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While that may work for non-school teams, our team is highly restricted by the school, and a large amount of parts were paid for out-of-pocket by our sole mentor. We were approached by potential sponsors, but the school board turned down all of them, and while we have a large amount of tools, our school’s tech classes take prescendence over FRC, and we only have access to 1 small table to store our parts.

I know that we have access to tools that not many other teams have (including 4-5 CNC machines, 6 3D Printers, and a resin printer), but we lack many materials and parts. Anything that we need takes 2-3 weeks to get cleared by the school, which means we often receive parts weeks after we needed them.

On another note, many teams would stop after 1 competition due to lack of funding, and success stories are rare and few and far in between.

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But that is my point. You could move your team to being a community based team if you find the restrictions your school system places on your operations too restrictive. You would get much more operational freedom but would give up the really nice shop. As a team you need to decide what is important to you.

Other school based teams have spent a lot of time pitching and explaining the program to their school board to get exempted form some the the centralized purchasing issues. Some setup separate funding. However, that is all on the team to make happen, not on First to give you.



There is also a middle line you can take here. Many school based programs have other forms of financial support (see booster clubs). You can start a non-profit and still operate out of the school.



I think they would still have to get board approval to accept support from the booster club. I recall us having to do that in past years…yes, I’m the president of the non profit “booster club”.



Your post hit me right in the feels. While our former situation wasn’t quite as rough as yours in some ways, we changed school districts (a whole state, actually) to get with a school district that is aligned with our mission and mode of operation. This might be a viable option for you guys.

You and your team should feel empowered to change your own circumstances however you need to in order to operate efficiently. Your team is comprised of people, not the school district you happen to be located in, do not forget that!



“I firmly believe that the lack of mentor involvement on our team has led to a more valuable experience, one where you are supposed to solve your own problems, where you learn how to organize and lead a team.”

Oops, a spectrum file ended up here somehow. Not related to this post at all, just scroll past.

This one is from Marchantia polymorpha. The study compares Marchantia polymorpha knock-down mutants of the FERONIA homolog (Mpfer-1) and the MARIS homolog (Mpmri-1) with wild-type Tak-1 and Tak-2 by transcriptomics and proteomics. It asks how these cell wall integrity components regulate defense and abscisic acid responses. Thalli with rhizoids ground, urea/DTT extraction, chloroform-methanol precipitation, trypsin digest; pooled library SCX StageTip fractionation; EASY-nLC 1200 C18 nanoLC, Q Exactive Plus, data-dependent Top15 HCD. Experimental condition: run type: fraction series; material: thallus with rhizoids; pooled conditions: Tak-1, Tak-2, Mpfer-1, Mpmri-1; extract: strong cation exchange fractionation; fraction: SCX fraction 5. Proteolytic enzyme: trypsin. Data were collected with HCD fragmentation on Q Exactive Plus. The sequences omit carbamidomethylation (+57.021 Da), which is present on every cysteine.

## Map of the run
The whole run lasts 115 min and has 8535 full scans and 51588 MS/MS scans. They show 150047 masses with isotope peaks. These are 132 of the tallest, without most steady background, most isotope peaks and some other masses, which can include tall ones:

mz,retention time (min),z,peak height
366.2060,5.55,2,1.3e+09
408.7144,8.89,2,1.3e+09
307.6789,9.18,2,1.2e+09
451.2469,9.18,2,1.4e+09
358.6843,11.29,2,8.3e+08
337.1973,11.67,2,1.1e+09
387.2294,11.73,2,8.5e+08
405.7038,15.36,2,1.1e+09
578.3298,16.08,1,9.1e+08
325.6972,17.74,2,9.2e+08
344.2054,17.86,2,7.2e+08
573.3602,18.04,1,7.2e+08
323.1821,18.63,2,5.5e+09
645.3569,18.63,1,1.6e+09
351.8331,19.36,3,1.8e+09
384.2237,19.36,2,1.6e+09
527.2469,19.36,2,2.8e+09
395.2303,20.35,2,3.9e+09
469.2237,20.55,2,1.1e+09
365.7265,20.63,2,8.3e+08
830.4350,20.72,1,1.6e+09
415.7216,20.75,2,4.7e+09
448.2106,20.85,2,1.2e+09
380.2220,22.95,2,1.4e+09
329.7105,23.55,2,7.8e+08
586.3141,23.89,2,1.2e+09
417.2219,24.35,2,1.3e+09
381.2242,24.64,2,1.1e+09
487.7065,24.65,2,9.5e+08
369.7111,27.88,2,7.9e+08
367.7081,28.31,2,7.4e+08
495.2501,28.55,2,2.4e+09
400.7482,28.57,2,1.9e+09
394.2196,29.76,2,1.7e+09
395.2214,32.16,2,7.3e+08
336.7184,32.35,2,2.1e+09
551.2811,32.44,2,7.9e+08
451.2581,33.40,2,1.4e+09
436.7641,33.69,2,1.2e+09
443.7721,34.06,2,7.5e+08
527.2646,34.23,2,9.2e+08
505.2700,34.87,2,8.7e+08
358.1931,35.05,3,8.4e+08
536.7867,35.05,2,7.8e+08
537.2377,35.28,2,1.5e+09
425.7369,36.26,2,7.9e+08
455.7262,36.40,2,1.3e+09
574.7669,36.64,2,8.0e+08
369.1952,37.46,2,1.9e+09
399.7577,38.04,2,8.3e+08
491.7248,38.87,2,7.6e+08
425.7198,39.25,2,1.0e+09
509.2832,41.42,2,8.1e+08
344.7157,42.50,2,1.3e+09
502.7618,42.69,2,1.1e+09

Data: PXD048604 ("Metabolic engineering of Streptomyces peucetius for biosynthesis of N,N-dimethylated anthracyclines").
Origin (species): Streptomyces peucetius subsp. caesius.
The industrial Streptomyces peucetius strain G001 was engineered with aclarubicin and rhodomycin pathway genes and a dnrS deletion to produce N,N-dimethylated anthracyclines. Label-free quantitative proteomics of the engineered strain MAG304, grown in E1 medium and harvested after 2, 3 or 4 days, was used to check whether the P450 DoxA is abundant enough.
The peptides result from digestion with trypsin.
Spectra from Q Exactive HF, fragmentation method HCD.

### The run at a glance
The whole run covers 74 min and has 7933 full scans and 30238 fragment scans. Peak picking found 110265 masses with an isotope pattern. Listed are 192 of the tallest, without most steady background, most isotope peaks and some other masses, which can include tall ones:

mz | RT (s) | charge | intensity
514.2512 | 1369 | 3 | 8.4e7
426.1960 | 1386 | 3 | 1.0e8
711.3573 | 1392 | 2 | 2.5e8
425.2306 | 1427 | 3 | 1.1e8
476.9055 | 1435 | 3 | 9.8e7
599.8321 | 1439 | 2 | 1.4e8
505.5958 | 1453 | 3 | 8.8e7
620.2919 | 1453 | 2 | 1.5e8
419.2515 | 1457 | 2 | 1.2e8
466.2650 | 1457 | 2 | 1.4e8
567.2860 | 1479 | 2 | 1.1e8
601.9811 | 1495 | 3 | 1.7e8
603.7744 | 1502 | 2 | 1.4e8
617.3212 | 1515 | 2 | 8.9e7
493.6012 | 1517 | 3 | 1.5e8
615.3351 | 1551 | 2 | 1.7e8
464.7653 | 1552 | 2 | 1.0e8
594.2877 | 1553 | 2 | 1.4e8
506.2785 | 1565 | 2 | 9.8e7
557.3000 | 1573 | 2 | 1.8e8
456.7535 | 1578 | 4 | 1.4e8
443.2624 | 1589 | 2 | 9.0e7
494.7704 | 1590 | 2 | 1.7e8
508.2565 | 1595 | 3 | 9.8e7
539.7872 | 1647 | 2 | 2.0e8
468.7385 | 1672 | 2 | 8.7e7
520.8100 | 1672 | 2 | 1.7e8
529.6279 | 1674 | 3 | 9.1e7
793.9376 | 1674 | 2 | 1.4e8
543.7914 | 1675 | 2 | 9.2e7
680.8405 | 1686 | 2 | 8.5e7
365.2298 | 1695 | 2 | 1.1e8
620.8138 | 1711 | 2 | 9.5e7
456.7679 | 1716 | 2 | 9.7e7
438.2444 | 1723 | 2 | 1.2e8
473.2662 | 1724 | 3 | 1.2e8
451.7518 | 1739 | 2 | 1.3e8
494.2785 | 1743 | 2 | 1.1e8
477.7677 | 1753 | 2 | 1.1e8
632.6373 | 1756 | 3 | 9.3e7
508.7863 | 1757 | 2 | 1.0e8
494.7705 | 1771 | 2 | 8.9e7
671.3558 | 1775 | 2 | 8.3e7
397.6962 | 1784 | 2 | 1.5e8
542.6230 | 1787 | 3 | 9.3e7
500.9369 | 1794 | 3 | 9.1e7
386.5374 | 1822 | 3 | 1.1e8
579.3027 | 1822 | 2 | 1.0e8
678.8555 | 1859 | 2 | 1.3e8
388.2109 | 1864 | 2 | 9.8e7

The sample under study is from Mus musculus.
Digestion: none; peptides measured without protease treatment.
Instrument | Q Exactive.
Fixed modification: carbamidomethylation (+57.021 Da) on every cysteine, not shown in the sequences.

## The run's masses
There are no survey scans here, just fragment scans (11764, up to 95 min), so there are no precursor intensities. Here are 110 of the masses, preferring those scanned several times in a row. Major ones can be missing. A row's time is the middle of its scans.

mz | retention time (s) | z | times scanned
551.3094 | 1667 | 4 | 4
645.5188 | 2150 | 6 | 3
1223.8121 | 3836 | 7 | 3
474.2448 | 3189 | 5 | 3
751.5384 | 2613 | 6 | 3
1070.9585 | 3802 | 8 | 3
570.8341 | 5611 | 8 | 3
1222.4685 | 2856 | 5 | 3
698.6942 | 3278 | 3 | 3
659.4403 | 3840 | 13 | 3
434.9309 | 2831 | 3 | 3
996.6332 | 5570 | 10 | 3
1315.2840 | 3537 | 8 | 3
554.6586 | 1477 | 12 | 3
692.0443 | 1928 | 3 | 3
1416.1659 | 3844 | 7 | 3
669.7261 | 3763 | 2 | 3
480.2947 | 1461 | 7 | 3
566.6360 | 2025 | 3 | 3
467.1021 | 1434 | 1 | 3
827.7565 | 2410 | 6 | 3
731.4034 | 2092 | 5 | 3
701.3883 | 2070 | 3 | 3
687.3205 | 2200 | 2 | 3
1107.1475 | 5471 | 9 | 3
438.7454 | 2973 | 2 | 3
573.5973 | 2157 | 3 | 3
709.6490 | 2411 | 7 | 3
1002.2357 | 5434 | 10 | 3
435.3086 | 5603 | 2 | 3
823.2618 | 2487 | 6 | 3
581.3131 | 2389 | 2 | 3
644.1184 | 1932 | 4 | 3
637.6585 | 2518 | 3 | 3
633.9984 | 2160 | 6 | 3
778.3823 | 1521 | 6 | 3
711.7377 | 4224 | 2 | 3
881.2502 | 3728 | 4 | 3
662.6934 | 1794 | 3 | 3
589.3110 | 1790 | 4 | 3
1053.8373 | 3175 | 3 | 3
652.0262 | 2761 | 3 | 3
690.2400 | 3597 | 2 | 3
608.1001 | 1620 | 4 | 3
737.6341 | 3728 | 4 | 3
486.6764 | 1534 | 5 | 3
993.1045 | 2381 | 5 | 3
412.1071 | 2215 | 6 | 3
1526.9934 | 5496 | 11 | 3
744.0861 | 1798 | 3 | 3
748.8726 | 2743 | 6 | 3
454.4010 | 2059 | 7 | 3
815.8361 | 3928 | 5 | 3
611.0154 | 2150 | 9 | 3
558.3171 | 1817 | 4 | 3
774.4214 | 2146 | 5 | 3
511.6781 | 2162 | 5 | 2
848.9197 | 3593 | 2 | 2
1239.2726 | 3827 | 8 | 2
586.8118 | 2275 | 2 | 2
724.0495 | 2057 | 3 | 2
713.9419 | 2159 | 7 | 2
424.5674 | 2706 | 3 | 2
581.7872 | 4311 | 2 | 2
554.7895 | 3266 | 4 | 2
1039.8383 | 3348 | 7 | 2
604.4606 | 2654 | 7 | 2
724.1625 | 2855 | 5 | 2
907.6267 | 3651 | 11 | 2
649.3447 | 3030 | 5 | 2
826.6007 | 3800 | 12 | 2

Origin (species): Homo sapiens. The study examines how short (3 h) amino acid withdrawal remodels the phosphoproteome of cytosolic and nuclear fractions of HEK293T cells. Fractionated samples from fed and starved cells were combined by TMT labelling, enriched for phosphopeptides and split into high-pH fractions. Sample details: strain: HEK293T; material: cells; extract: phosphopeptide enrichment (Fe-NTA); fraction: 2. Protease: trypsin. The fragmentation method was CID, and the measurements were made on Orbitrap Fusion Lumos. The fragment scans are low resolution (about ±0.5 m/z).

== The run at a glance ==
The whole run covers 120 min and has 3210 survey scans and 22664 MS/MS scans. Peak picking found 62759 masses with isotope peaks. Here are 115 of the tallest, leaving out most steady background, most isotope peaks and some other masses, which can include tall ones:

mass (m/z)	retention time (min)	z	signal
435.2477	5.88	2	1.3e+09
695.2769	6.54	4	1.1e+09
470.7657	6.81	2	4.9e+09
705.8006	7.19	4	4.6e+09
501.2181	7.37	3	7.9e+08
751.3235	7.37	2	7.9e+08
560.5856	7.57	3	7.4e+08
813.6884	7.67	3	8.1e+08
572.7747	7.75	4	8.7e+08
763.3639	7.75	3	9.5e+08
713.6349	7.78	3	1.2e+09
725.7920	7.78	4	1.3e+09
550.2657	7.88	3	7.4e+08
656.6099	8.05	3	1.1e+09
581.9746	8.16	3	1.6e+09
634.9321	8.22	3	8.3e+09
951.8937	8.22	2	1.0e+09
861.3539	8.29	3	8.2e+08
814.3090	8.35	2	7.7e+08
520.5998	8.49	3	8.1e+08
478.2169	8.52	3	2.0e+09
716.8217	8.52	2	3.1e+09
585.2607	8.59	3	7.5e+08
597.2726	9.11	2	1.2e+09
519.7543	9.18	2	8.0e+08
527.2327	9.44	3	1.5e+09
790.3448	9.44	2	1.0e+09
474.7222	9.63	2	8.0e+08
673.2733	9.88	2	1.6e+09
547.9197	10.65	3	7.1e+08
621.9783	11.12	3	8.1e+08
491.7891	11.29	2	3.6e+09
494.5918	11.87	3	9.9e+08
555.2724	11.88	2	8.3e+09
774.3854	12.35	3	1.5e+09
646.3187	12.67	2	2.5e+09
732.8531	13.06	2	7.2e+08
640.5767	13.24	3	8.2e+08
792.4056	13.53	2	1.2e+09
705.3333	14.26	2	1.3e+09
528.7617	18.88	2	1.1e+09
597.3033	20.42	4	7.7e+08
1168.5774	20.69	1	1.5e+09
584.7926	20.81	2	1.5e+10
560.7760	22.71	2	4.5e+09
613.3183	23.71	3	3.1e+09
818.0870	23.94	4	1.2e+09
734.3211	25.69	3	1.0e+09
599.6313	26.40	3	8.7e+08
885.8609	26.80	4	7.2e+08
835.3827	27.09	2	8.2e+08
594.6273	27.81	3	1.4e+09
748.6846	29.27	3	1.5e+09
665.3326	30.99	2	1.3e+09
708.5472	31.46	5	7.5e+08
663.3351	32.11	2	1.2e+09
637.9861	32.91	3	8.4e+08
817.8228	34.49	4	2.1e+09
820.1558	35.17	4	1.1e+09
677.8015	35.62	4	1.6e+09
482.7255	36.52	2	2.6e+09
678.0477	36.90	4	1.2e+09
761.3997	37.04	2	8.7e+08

Are you saying that this doesn’t happen on teams where mentors are more involved than on your team? Do you know a lot of students on other teams? Have you talked with them about their experiences in this regard? Your statement is pretty black and white and requires a substantial amount of evidence to support–this isn’t just about opinion but also empirical support given its strong recommendation. I say this because you will be faced with many other situations where you will be required to provide evidence in support of your views, not just “off the top of your head” opinions.



Further to add to this point. How are you sure you wouldn’t learn more with a quality “hands-on” mentor?

Sure there are some mentors that “don’t make the grade” for lack of a better term but there are many outstanding people that help in a HUGE variety of ways.

This subject in general is SUPER subjective. Depends on the team structure and also the individual people, personalities, and knowledge available.

Even as a mentor, if a mentor I know is more knowledgeable then I am at something (which is A LOT of people) wants to show me how to do something, I’m going to stop and let them show me. Heck if a STUDENT is more knowledgeable then I am, I will stop and let them teach me.



I see a future for our team where we’ve got student training programs for every spot on the team and every new student goes through this training and becomes super efficient at building world class robots.

I’m sure that the elite teams have something like this already in place. That’s the real reason why they’re elite teams.

But I also realize that even if there were a fully developed self taught training program for FRC teams that the students would still need mentors to explain the whys and why nots that you just can’t cover completely in a training manual. There’s a lot of FRC tribal knowledge that mentors have that most students will never know.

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Students can eventually learn this tribal knowledge, and become effective mentors themselves. But even the seniors are learning more from the mentors who hold the institutional knowledge.

It’s interesting as I get older, I gain a greater appreciation of what I can learn from those more experienced than me. It is NOT that I think my experience is more valuable, but rather I value more that of those who have gained more experience on a topic than me (even if they are younger.) As they say “youth is wasted on the young.”